Two New Jersey high school students who were mowed down by a driver in Times Square and were seriously injured have graduated even though one of them is still hospitalized. Lightfoot arrived for the ceremony in a wheelchair. She stood with the aid of crutches to accept her diploma. She suffered broken bones in the rampage. Williams is still hospitalized and was forced to watch her last day of school streamed on a camera in her hospital bed.
A blind New York musician says he was turned away from a chain sandwich restaurant because of his seeing-eye dog. Milton Kuna went to the Subway sandwich shop on North Street in New City Monday night with his service dog, Nash, only to be told dogs of any kind weren't allowed"As soon as I opened the door, one guy said 'no dogs in here,'" said Kuna. Banning a service animal like Nash goes against the Americans With Disabilities Act.
Hundreds of friends, family and colleagues showed up at a wake on Long Island for FDNY firefighter Billy Tolley, the 14-year veteran killed on the job last week. "We're finding out that he meant a lot to more than just his family. He volunteered with Make-a-Wish, with Wounded Warriors," Fire Commissioner Daniel Nigro told reporters. "He was part of our ceremonial unit. He'd be standing out here in the rain at any other funeral."
Muck Rack makes it simple to find people, tweets, or articles that mention any name, keyword, company, hashtag etc. We've compiled this guide to help you make the most of your search.
Selecting a term
Start searching tweets, articles from media outlets, articles mentioned in tweets, journalists'
names, titles and bios with some suggested searches:
Companies or Topics (e.g. iPhone, Microsoft)
Phrases (e.g. "cloud computing") — use quotes to keep the terms together
Twitter handles (e.g. @username) — returns those who have mentioned or replied to
Names (e.g. "David Pogue")
Hashtags (e.g. #sxsw, #london2012)
Bio details (e.g. vegan, Olympics, father)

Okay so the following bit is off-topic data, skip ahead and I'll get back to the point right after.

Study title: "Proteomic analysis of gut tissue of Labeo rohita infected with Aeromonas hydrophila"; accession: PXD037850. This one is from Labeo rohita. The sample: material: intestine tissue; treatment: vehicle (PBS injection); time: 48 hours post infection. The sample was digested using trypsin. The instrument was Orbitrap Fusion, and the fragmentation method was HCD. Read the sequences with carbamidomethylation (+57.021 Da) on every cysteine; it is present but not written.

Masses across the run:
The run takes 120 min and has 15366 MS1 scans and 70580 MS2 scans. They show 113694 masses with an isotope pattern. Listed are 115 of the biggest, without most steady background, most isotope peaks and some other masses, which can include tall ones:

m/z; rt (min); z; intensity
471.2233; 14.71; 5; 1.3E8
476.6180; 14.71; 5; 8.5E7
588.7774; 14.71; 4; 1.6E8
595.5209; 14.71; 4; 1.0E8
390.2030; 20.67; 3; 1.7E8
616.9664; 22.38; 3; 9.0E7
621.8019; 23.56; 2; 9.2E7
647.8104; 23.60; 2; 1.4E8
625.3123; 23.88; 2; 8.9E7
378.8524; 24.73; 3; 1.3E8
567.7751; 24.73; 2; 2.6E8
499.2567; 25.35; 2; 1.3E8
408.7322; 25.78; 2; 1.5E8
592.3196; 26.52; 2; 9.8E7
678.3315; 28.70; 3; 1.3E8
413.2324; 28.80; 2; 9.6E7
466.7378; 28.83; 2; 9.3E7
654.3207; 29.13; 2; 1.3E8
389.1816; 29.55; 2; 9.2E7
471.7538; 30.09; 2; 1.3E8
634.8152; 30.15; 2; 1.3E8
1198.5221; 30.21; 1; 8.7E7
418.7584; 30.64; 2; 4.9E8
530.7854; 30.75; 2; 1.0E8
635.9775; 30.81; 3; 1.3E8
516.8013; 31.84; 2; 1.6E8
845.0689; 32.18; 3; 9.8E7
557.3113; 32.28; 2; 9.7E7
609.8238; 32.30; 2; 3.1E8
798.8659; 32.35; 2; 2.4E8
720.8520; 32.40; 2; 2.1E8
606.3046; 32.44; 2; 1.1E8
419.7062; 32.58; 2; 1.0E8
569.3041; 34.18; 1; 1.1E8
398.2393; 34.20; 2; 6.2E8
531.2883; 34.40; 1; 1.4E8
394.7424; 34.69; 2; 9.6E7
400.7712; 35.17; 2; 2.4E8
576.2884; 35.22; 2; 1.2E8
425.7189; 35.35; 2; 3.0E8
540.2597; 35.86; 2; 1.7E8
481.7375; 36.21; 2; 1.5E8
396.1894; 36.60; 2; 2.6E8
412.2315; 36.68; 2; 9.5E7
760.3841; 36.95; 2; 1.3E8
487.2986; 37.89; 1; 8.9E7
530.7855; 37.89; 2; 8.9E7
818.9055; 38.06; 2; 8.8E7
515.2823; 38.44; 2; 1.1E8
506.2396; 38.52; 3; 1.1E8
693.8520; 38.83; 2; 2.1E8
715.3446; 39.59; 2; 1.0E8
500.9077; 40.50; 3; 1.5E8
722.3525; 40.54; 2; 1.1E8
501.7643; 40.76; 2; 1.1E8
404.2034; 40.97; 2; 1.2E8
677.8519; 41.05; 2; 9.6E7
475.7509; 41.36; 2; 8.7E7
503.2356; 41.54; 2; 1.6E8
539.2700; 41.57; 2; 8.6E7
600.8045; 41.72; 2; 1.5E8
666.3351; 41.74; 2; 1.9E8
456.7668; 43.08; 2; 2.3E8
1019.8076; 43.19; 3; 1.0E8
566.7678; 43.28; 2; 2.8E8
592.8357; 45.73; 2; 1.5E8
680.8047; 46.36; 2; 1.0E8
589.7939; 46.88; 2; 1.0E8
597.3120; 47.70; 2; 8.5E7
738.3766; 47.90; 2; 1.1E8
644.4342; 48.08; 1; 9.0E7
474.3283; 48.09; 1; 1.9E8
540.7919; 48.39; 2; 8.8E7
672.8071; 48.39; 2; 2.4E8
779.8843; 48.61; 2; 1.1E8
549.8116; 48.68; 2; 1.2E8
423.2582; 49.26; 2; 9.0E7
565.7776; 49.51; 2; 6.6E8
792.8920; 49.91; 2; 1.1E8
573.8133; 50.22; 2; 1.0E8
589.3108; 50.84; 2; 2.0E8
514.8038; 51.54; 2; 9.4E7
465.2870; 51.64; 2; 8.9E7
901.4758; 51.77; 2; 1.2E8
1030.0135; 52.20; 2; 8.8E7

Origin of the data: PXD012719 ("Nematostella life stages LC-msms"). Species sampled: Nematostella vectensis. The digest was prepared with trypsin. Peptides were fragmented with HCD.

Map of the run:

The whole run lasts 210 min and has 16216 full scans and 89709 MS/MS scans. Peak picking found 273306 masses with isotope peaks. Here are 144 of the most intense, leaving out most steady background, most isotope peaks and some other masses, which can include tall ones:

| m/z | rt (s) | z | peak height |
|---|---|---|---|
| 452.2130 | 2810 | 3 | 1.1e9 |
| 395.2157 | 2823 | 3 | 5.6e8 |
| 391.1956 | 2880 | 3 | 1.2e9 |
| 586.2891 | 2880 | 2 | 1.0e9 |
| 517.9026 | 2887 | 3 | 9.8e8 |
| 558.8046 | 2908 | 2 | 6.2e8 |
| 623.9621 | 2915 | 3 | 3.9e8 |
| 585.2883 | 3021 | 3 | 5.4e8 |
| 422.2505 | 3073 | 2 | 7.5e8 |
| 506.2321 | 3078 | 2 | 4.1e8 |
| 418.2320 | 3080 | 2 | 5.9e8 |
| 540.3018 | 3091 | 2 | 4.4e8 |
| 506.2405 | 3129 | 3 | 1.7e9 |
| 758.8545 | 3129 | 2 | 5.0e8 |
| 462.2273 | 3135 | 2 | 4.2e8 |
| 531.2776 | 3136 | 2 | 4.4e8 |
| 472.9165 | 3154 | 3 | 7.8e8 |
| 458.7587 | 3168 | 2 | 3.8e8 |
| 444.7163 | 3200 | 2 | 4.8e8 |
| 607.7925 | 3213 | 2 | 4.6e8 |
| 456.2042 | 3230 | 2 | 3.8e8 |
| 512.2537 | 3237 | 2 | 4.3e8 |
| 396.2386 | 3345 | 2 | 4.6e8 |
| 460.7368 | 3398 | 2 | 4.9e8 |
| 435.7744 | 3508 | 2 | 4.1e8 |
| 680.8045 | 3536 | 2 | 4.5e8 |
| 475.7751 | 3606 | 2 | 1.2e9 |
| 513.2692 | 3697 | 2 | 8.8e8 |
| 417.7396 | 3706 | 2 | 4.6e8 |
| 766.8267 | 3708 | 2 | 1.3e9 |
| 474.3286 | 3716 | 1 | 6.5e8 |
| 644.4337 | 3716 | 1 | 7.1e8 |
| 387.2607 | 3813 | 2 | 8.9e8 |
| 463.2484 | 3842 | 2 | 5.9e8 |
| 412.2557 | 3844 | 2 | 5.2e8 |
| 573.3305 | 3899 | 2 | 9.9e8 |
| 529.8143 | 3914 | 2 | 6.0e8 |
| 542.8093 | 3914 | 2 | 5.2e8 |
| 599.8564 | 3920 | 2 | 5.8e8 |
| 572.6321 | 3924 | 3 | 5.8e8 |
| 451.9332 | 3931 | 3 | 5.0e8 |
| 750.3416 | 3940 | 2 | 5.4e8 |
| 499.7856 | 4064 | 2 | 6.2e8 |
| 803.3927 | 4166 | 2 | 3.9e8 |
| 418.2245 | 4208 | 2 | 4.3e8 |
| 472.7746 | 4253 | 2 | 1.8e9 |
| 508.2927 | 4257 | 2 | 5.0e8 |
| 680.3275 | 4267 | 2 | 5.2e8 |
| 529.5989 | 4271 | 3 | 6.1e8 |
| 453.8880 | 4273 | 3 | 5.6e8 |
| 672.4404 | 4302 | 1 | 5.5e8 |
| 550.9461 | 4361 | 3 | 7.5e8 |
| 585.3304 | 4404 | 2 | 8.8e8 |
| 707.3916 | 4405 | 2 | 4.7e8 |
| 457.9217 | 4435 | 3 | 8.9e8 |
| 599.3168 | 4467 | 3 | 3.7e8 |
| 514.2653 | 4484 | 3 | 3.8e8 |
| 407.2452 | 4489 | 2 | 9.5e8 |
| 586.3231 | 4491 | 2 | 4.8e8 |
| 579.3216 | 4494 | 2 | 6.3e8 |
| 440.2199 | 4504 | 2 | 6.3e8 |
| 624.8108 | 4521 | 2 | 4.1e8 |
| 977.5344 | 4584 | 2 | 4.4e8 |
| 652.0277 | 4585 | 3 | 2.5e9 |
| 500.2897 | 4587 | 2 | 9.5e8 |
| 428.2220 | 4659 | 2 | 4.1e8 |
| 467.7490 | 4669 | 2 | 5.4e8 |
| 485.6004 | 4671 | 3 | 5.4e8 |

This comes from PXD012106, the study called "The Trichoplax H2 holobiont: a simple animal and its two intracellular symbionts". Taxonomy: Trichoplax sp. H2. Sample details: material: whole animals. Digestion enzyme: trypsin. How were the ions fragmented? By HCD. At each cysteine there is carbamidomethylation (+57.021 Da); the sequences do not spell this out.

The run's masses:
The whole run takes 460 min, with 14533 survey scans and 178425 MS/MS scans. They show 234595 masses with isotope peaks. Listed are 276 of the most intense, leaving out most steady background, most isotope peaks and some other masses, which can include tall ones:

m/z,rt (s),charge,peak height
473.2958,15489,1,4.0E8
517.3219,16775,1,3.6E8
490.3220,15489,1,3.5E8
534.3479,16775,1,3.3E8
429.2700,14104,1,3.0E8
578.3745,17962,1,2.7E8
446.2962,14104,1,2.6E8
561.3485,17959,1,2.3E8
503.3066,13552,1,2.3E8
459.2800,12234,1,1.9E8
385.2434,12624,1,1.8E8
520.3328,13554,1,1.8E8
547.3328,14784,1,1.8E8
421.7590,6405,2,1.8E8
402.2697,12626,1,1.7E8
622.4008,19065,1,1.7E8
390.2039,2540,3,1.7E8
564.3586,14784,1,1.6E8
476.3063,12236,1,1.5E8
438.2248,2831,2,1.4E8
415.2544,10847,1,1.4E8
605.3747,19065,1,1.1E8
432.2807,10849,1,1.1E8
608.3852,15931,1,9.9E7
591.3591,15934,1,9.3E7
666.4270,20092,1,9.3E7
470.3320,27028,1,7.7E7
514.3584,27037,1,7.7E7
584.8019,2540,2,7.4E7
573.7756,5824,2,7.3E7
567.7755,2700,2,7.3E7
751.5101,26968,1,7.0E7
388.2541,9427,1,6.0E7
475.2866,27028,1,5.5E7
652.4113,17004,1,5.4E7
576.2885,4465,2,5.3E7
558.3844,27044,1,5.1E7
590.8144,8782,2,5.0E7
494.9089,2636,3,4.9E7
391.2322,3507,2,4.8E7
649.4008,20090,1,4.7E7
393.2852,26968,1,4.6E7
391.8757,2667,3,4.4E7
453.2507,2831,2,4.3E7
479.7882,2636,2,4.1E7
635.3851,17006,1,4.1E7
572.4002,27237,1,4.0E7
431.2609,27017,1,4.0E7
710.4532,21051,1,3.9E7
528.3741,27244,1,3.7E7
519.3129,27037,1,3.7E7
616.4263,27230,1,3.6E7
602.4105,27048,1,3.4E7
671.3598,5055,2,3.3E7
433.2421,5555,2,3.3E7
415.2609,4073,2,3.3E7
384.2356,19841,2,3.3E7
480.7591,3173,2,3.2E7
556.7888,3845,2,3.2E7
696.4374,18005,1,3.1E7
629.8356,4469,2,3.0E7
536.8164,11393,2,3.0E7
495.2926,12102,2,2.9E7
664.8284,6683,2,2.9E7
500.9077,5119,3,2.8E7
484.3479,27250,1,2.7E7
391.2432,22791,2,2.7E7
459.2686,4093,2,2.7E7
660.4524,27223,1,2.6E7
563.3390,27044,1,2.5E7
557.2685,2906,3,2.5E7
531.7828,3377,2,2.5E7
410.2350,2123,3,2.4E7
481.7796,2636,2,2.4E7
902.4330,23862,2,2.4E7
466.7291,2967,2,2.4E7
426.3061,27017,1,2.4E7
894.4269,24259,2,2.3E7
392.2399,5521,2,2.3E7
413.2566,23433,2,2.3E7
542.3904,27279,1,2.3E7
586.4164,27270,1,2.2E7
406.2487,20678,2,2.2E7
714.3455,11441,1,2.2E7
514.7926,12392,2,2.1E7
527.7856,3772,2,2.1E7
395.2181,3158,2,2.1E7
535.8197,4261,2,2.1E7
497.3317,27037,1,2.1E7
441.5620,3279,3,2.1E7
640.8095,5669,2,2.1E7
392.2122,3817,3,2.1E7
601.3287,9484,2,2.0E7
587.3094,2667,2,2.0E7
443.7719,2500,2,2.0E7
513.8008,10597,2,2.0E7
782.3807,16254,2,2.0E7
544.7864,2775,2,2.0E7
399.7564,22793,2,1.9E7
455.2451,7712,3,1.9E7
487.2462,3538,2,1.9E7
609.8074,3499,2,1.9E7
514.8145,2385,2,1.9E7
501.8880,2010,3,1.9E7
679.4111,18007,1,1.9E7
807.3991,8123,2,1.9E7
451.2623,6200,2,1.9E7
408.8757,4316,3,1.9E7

Muck Rack's Advanced Search allows for many boolean operators.
Find results that mention multiple specified terms, use AND or
+. For example, ensure each result contains both Elon Musk and Mark Zuckerberg by
searching Obama AND Romney or Obama + Romney.
Use the operators OR or , to broaden your search when you'd like either of
multiple terms to appear in results. (This is the default behavior of our search when no operators
are used.) For example, search for democrat OR republican to find results that refer to
Democrats and/or Republicans.
Use NOT or - to subtract results from your search. For
example, searching Disney will yield results about the Walt Disney Company as well as Walt Disney
World Resort. To exclude mentions of Disney World, search for Disney -World or Disney
When using one of these operators with a phrase, enclose it in quotation marks. For example, you can
find results about smartphones excluding Apple's iPhone 4S by searching smartphone -"iPhone
Exact case matching or punctuation
If you're searching for a brand name or keyword that relies on specific punctuation marks or capitalization, you can
find results that match your exact query by adding matchcase: before the keyword you're searching for, like matchcase:E*TRADE .
Use parentheses to separate multiple
boolean phrases. For example, to find journalists talking about having fun in Disney World or
Disneyland, search for ("disney world" OR disneyland) AND fun.
An asterisk can be used to search for any variation of a root word truncated by the asterisk. For example, searching for admin* will return results for administrator, administration, administer, administered, etc.
A near operator is an AND operator where you can control the distance between the words. You can vary the distance the near operation uses by adding a forward slash and number (between 0-99) such as strawberries NEAR/10 "whipped cream", which means the strawberries must exist within 10 words of "whipped cream".